Raising Money for
2010 MRF Research Grantee
FINAL REPORT: Neurosteroid Regulation of Cortical Spreading Depression
Migraine in women has long been known to be affected by changes in hormone levels that accompany puberty, the menstrual cycle, pregnancy and menopause. To date, most studies have focused on hormones that are produced outside of the brain in the periphery. However, recently it has been shown that individual neurons in the brain can produce similar hormones known as neurosteroids. Neurosteroids act on a unique part of the inhibitory system in the brain that may be important to the development of migraine.
For 20-30% of patients their migraine is preceded by an aura that is most often perceived as flashing lights or blind spots in their visual field. This migraine aura is a neurological phenomenon thought to be an underlying cause of migraine and develops from a process known as spreading depression. Initiation of spreading depression can activate the pathways leading to migraine pain and its prevention is a common target of migraine therapies. Previous studies have shown that during periods of high neurosteroid levels, such as prior to menstruation or in pregnancy, women are at an increased risk for migraine with aura. We therefore hypothesized that neurosteroids may act to alter cortical excitability and exacerbate migraine by promoting spreading depression.
To investigate this, we utilized an advanced imaging approach combined with electrophysiological recordings in a rat model of spreading depression. We determined that neurosteroids selectively and rapidly alter inhibitory GABAergic neurotransmission in the cerebral cortex. Neurosteroids alter network excitability and increase the amplitude and propagation speed of cortical spreading depression. Taken together, these data suggest that the actions of neurosteroids may play an important role in the pathophysiology of hormonal-related migraine.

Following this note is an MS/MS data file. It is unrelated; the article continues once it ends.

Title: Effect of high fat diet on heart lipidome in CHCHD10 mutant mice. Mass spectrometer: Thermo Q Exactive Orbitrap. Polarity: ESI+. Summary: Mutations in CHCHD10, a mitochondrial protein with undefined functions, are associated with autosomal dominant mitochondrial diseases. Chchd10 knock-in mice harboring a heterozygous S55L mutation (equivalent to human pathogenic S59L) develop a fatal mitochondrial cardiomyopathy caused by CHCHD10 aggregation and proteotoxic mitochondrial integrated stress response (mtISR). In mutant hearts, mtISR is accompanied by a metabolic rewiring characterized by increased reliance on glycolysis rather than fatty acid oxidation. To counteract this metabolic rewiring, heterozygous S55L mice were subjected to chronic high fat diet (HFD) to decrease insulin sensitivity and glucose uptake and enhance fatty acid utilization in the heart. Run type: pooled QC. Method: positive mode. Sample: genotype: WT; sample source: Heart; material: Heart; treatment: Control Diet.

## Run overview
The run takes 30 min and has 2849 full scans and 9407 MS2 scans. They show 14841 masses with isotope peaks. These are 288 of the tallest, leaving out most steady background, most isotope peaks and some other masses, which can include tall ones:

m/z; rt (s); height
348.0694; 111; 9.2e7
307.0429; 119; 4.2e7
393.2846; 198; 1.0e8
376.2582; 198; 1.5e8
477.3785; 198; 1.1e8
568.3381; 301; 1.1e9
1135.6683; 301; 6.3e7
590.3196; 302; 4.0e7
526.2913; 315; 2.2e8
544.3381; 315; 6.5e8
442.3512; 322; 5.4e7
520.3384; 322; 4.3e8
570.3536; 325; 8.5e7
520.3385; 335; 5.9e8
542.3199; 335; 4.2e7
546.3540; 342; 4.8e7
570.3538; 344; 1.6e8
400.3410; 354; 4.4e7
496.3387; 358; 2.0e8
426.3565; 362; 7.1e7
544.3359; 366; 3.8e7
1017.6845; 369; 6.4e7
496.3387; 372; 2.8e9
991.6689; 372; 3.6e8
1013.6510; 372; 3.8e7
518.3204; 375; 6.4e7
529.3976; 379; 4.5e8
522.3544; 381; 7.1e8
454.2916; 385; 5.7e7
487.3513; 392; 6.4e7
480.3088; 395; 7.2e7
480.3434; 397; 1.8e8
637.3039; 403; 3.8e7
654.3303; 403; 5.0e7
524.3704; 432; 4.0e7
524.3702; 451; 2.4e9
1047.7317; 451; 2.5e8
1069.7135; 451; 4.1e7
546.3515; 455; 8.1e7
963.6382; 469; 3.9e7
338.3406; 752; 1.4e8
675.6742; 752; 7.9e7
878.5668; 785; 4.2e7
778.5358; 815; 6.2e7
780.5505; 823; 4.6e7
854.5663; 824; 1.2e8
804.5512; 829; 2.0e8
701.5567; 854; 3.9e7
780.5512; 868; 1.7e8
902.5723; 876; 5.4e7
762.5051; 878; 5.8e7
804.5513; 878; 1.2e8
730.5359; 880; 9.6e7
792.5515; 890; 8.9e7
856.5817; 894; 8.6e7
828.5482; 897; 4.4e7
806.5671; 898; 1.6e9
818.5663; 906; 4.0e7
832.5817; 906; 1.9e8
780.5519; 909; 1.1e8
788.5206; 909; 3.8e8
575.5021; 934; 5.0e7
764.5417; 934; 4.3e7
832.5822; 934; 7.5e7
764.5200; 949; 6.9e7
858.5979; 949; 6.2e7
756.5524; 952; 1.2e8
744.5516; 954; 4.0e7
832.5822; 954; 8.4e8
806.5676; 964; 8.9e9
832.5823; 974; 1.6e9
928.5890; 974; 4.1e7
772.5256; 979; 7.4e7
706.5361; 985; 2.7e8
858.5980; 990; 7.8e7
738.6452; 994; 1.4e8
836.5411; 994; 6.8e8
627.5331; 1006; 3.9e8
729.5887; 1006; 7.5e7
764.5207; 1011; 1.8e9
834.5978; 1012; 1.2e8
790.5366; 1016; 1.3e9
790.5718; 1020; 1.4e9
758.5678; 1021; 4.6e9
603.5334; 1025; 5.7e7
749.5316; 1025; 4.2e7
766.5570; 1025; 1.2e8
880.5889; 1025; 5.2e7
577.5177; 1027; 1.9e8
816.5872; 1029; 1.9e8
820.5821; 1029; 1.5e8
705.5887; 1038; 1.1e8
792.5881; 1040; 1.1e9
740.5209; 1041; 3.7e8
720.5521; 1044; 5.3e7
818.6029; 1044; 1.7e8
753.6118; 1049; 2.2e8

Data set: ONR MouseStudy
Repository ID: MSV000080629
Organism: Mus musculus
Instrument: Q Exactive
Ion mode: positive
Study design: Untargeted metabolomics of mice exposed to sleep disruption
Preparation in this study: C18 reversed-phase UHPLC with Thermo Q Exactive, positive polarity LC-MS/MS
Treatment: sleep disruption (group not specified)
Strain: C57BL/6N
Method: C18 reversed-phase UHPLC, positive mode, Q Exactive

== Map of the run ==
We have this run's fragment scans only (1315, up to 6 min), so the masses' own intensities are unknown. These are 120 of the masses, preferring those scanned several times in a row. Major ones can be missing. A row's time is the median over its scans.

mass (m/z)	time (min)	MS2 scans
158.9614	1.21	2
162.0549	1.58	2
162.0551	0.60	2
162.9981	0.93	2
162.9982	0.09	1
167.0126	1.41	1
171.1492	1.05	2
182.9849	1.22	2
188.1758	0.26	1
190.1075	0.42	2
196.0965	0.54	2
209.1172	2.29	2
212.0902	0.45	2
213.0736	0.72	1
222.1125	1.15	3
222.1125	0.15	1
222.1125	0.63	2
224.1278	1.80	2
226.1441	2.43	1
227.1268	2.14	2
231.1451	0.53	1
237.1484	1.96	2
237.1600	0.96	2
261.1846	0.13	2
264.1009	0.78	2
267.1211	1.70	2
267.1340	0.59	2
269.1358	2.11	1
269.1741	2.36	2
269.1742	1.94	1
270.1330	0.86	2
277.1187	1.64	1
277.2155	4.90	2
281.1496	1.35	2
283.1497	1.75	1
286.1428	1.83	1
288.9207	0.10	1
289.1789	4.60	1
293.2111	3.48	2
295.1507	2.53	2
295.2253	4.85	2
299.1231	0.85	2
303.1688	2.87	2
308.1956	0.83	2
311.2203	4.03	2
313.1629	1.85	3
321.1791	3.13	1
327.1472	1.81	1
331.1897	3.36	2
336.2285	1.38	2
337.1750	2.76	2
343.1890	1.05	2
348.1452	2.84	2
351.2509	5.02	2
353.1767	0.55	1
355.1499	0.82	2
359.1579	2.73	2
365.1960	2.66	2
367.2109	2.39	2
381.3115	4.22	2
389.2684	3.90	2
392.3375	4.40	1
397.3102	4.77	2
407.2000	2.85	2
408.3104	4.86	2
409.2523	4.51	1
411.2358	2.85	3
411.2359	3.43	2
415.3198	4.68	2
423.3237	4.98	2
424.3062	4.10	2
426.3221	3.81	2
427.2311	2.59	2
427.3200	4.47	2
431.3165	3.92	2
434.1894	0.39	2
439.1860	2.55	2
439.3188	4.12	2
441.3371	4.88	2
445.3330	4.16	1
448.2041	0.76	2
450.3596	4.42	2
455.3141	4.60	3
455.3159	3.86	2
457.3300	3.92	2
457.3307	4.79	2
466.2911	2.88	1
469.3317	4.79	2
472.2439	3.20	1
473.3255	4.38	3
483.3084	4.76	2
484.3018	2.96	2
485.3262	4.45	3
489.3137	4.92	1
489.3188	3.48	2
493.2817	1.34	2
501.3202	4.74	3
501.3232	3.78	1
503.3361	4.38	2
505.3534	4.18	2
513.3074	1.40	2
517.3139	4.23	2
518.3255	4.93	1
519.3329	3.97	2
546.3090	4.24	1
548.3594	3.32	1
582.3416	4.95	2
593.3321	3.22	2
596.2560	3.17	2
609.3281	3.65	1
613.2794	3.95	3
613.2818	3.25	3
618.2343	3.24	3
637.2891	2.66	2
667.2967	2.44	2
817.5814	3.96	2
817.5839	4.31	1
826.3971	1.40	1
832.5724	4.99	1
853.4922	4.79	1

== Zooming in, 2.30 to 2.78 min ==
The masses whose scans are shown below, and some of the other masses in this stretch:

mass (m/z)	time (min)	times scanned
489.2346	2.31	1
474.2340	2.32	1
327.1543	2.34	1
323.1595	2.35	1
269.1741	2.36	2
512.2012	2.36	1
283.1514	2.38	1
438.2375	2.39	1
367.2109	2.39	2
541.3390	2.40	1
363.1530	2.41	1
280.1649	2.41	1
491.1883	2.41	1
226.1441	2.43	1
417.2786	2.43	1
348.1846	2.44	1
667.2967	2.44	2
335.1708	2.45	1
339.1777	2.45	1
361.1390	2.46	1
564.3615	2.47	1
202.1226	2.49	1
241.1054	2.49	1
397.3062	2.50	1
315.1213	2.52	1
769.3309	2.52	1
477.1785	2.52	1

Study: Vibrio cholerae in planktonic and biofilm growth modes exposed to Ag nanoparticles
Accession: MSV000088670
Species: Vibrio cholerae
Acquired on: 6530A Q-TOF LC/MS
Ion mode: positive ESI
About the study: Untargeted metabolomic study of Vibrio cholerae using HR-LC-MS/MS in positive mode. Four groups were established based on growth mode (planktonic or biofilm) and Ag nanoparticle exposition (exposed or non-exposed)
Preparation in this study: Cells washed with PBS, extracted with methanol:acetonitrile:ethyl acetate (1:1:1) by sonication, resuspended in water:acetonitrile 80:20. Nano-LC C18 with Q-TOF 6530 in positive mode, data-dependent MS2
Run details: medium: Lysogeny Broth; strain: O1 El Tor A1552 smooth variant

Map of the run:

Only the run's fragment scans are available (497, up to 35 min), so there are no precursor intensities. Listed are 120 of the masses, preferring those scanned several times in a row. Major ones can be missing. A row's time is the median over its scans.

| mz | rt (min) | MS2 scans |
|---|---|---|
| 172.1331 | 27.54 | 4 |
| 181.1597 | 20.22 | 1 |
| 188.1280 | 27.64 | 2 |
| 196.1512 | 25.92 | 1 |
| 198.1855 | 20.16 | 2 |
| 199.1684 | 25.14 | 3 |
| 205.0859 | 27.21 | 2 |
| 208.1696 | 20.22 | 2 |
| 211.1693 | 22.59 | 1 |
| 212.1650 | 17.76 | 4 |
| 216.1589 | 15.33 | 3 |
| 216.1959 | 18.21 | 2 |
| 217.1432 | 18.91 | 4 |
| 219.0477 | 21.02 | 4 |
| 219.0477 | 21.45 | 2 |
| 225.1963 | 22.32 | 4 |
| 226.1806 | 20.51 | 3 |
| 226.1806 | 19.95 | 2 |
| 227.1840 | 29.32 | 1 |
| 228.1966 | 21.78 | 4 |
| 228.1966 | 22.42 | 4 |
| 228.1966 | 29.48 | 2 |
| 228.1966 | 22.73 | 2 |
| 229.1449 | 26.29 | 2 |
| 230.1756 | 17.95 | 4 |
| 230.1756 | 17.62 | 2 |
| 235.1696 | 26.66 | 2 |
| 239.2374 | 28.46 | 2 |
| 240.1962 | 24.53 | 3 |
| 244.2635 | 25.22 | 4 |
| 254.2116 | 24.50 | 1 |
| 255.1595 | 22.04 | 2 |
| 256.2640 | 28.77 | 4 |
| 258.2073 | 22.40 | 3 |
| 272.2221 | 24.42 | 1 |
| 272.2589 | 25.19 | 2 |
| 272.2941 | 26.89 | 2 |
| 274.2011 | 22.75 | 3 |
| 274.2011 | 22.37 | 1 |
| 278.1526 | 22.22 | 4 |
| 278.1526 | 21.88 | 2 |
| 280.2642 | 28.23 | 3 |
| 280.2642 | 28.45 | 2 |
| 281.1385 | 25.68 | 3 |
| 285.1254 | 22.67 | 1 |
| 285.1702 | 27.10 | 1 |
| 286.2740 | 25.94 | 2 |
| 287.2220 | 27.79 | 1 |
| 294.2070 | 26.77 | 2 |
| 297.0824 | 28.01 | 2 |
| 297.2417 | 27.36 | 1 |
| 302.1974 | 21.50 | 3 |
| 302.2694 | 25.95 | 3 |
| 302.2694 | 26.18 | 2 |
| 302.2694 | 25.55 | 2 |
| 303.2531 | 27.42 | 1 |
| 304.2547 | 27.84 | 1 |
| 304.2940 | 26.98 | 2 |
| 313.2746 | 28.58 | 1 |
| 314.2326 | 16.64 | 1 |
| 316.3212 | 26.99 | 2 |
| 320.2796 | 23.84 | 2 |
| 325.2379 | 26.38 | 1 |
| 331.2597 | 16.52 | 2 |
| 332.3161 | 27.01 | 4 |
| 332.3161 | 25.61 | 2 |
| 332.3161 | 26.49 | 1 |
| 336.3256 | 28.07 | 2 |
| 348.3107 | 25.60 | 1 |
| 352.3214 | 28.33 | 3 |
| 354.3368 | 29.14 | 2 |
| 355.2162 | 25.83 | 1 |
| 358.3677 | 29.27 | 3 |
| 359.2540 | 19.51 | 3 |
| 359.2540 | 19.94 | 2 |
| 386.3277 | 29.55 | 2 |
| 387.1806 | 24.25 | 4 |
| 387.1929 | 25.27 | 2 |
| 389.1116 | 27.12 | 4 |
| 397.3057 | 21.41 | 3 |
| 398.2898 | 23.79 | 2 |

Hypothesis vs. Findings
The aim of this project was to determine whether neurosteroids acting in the brain alter the susceptibility and severity of spreading depression. That goal was met. We showed that neurosteroids primarily act on select neurons in the brain and as a result increase the susceptibility to spreading depression.
The funding by the Migraine Research Foundation has been instrumental in establishing a role of neurosteroids in the development of migraine with aura. Additional studies will be needed to answer important questions including: What controls the release of neurosteroids? What impact do neurosteroids and enhanced cortical spreading depression have on the activation of migraine pain pathways? Do migraine patients exhibit altered neurosteroid production? Most importantly, how might we therapeutically target neurosteroids to treat migraine?
What This Research Means To You
Our research suggests that neurosteroids may play an important role in predisposing the brain to develop migraine aura. Neurosteroids may represent a new target for the development of novel migraine treatments.